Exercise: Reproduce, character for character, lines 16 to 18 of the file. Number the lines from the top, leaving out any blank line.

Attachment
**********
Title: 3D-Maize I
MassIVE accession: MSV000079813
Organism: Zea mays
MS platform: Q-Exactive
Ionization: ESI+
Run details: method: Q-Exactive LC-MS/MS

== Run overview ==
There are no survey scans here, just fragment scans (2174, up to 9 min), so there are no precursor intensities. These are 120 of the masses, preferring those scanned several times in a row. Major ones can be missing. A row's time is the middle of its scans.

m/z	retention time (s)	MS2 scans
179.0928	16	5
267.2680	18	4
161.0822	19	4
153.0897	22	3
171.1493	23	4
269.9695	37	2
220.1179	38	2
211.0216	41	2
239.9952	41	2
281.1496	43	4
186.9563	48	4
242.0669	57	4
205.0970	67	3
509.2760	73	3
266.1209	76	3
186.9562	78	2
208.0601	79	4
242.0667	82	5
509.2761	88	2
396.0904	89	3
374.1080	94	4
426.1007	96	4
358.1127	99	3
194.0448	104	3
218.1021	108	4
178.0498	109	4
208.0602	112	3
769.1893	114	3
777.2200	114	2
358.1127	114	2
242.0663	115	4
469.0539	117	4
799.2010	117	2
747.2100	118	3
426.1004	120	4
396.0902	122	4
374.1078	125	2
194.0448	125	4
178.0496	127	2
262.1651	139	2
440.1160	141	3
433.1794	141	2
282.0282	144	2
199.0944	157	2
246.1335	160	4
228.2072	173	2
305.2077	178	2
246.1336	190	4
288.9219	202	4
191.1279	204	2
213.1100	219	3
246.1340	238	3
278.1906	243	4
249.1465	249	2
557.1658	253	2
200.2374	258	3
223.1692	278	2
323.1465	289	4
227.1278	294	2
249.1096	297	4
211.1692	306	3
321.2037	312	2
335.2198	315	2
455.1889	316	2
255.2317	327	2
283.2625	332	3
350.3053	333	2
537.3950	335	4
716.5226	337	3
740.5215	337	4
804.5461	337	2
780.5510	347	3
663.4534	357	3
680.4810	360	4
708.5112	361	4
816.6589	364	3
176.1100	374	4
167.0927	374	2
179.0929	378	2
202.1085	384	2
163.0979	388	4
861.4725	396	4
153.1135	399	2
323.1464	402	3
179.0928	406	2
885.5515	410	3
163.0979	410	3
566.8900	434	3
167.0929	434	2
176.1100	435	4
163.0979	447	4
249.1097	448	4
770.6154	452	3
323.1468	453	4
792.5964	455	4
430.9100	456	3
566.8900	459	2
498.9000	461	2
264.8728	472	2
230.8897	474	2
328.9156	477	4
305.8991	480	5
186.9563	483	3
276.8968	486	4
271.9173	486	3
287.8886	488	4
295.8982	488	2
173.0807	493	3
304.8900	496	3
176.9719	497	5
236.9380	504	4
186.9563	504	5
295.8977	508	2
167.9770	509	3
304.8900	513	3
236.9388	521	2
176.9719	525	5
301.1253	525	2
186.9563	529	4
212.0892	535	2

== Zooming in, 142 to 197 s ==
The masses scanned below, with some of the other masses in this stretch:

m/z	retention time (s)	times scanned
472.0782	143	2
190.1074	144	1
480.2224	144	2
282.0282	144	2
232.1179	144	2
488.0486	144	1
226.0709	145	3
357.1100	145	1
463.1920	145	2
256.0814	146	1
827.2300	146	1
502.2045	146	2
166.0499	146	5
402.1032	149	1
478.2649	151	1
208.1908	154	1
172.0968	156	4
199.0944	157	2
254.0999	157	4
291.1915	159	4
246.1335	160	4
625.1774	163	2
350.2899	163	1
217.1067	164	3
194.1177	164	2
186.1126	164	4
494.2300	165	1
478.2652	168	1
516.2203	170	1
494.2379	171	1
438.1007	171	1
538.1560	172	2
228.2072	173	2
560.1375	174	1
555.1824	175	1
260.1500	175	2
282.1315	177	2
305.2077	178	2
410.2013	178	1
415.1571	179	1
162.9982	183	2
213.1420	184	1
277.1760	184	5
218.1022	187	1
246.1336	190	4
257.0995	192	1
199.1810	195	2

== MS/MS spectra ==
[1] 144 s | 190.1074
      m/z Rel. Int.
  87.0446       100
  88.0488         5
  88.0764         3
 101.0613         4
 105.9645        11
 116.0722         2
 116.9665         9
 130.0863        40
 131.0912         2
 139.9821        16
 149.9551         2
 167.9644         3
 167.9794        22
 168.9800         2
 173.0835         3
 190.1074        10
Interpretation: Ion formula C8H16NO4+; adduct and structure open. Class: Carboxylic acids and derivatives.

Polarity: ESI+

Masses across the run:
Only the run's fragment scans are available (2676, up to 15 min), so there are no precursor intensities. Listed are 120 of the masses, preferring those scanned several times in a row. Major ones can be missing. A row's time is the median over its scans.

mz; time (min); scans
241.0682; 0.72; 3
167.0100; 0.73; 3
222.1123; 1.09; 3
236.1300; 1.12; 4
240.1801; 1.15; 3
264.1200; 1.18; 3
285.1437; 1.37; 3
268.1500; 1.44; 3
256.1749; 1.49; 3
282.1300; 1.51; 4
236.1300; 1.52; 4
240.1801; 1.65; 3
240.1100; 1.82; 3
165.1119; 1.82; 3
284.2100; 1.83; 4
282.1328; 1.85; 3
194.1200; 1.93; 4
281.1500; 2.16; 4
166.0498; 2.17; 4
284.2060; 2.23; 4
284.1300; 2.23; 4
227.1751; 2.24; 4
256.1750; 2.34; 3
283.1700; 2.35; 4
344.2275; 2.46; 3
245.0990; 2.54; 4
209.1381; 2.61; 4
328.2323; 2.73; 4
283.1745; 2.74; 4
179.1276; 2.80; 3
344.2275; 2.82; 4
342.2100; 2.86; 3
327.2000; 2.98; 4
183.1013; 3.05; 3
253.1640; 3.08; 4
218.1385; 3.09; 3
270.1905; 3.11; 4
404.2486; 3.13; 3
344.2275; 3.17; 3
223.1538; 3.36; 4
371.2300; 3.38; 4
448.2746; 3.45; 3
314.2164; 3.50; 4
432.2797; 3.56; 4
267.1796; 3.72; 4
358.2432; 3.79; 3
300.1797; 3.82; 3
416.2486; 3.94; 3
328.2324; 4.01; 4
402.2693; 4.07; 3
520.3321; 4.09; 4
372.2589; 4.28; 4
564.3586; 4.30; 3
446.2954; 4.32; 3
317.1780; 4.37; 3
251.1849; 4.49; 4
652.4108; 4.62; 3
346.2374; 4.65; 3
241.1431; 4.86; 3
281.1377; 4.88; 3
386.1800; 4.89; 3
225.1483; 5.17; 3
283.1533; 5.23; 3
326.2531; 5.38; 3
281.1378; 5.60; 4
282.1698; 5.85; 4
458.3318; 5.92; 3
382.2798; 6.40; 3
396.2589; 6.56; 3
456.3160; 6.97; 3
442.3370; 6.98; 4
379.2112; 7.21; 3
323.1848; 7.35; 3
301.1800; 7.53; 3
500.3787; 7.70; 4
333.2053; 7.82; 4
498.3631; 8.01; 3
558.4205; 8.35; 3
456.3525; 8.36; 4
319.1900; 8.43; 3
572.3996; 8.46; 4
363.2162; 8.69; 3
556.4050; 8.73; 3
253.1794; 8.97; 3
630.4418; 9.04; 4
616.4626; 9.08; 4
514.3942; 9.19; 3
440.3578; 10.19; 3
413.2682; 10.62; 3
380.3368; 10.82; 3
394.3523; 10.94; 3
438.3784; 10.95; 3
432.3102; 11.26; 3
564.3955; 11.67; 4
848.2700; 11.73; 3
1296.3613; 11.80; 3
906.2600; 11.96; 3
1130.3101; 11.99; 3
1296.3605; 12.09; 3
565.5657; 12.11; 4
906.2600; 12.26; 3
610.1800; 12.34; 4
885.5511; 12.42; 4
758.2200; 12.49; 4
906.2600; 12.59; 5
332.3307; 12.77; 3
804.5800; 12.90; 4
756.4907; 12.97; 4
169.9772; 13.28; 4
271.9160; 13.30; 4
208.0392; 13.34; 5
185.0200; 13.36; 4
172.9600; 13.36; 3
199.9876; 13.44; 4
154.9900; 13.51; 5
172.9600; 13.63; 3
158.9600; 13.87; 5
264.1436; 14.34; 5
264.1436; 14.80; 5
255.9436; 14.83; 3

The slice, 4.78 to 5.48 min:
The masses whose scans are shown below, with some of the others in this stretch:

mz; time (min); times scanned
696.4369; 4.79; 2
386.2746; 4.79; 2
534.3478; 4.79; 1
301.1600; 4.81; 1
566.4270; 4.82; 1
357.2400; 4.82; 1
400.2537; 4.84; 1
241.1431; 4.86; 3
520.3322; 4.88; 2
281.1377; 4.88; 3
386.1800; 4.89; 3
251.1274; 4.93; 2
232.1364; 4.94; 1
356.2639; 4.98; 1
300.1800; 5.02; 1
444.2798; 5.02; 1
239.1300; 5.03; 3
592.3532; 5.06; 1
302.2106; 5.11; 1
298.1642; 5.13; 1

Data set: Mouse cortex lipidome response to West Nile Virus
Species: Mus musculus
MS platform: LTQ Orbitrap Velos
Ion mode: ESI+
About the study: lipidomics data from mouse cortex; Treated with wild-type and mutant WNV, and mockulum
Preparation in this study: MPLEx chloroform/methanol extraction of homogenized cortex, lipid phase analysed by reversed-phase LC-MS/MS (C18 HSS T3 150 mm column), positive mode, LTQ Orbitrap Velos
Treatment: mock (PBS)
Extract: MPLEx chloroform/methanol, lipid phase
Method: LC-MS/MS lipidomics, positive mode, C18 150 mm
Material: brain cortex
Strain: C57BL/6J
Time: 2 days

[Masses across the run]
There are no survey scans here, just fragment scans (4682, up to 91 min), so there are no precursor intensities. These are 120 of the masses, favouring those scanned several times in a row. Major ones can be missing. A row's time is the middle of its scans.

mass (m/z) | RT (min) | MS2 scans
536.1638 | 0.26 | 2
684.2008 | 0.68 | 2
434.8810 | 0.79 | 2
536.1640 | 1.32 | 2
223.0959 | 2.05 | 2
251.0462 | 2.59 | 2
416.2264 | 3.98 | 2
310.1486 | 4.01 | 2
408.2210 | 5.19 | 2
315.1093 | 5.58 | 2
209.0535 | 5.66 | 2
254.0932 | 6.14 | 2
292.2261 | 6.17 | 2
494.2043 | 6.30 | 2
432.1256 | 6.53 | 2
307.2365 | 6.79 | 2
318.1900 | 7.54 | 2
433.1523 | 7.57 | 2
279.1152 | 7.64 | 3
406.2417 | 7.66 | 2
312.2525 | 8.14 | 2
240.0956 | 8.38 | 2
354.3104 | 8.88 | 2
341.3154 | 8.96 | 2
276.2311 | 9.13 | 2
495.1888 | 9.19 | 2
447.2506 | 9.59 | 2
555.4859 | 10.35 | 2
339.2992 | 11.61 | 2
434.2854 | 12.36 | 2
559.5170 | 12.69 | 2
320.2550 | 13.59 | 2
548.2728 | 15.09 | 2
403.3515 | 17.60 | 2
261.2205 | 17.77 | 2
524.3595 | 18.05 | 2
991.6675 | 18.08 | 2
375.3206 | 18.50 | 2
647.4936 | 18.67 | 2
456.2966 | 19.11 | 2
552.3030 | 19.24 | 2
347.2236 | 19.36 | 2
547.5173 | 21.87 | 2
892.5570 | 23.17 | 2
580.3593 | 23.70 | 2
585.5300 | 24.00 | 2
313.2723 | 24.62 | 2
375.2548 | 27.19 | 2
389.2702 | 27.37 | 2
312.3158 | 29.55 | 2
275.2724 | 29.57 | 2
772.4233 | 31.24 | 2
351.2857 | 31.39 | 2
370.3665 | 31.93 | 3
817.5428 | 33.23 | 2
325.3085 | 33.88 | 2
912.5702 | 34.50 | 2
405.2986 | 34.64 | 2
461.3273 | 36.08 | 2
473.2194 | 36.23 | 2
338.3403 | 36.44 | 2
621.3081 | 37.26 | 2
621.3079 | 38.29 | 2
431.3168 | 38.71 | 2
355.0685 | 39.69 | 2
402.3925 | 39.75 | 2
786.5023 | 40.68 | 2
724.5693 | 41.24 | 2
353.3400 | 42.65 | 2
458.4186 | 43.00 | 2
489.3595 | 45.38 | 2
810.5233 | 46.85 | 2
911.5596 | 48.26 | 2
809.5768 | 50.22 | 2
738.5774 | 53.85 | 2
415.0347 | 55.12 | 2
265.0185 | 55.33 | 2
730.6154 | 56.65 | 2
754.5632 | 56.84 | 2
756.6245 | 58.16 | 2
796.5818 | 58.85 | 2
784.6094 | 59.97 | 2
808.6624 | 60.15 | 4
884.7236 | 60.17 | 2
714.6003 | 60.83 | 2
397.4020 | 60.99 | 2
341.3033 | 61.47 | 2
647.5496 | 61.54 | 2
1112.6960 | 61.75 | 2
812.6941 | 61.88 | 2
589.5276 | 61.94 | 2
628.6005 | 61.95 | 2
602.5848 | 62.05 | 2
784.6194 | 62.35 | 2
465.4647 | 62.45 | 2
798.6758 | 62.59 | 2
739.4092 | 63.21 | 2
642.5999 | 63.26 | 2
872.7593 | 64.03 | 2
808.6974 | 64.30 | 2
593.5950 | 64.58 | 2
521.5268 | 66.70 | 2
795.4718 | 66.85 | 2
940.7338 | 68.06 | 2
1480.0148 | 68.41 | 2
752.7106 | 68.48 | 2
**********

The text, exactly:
220.1179	38	2
211.0216	41	2
239.9952	41	2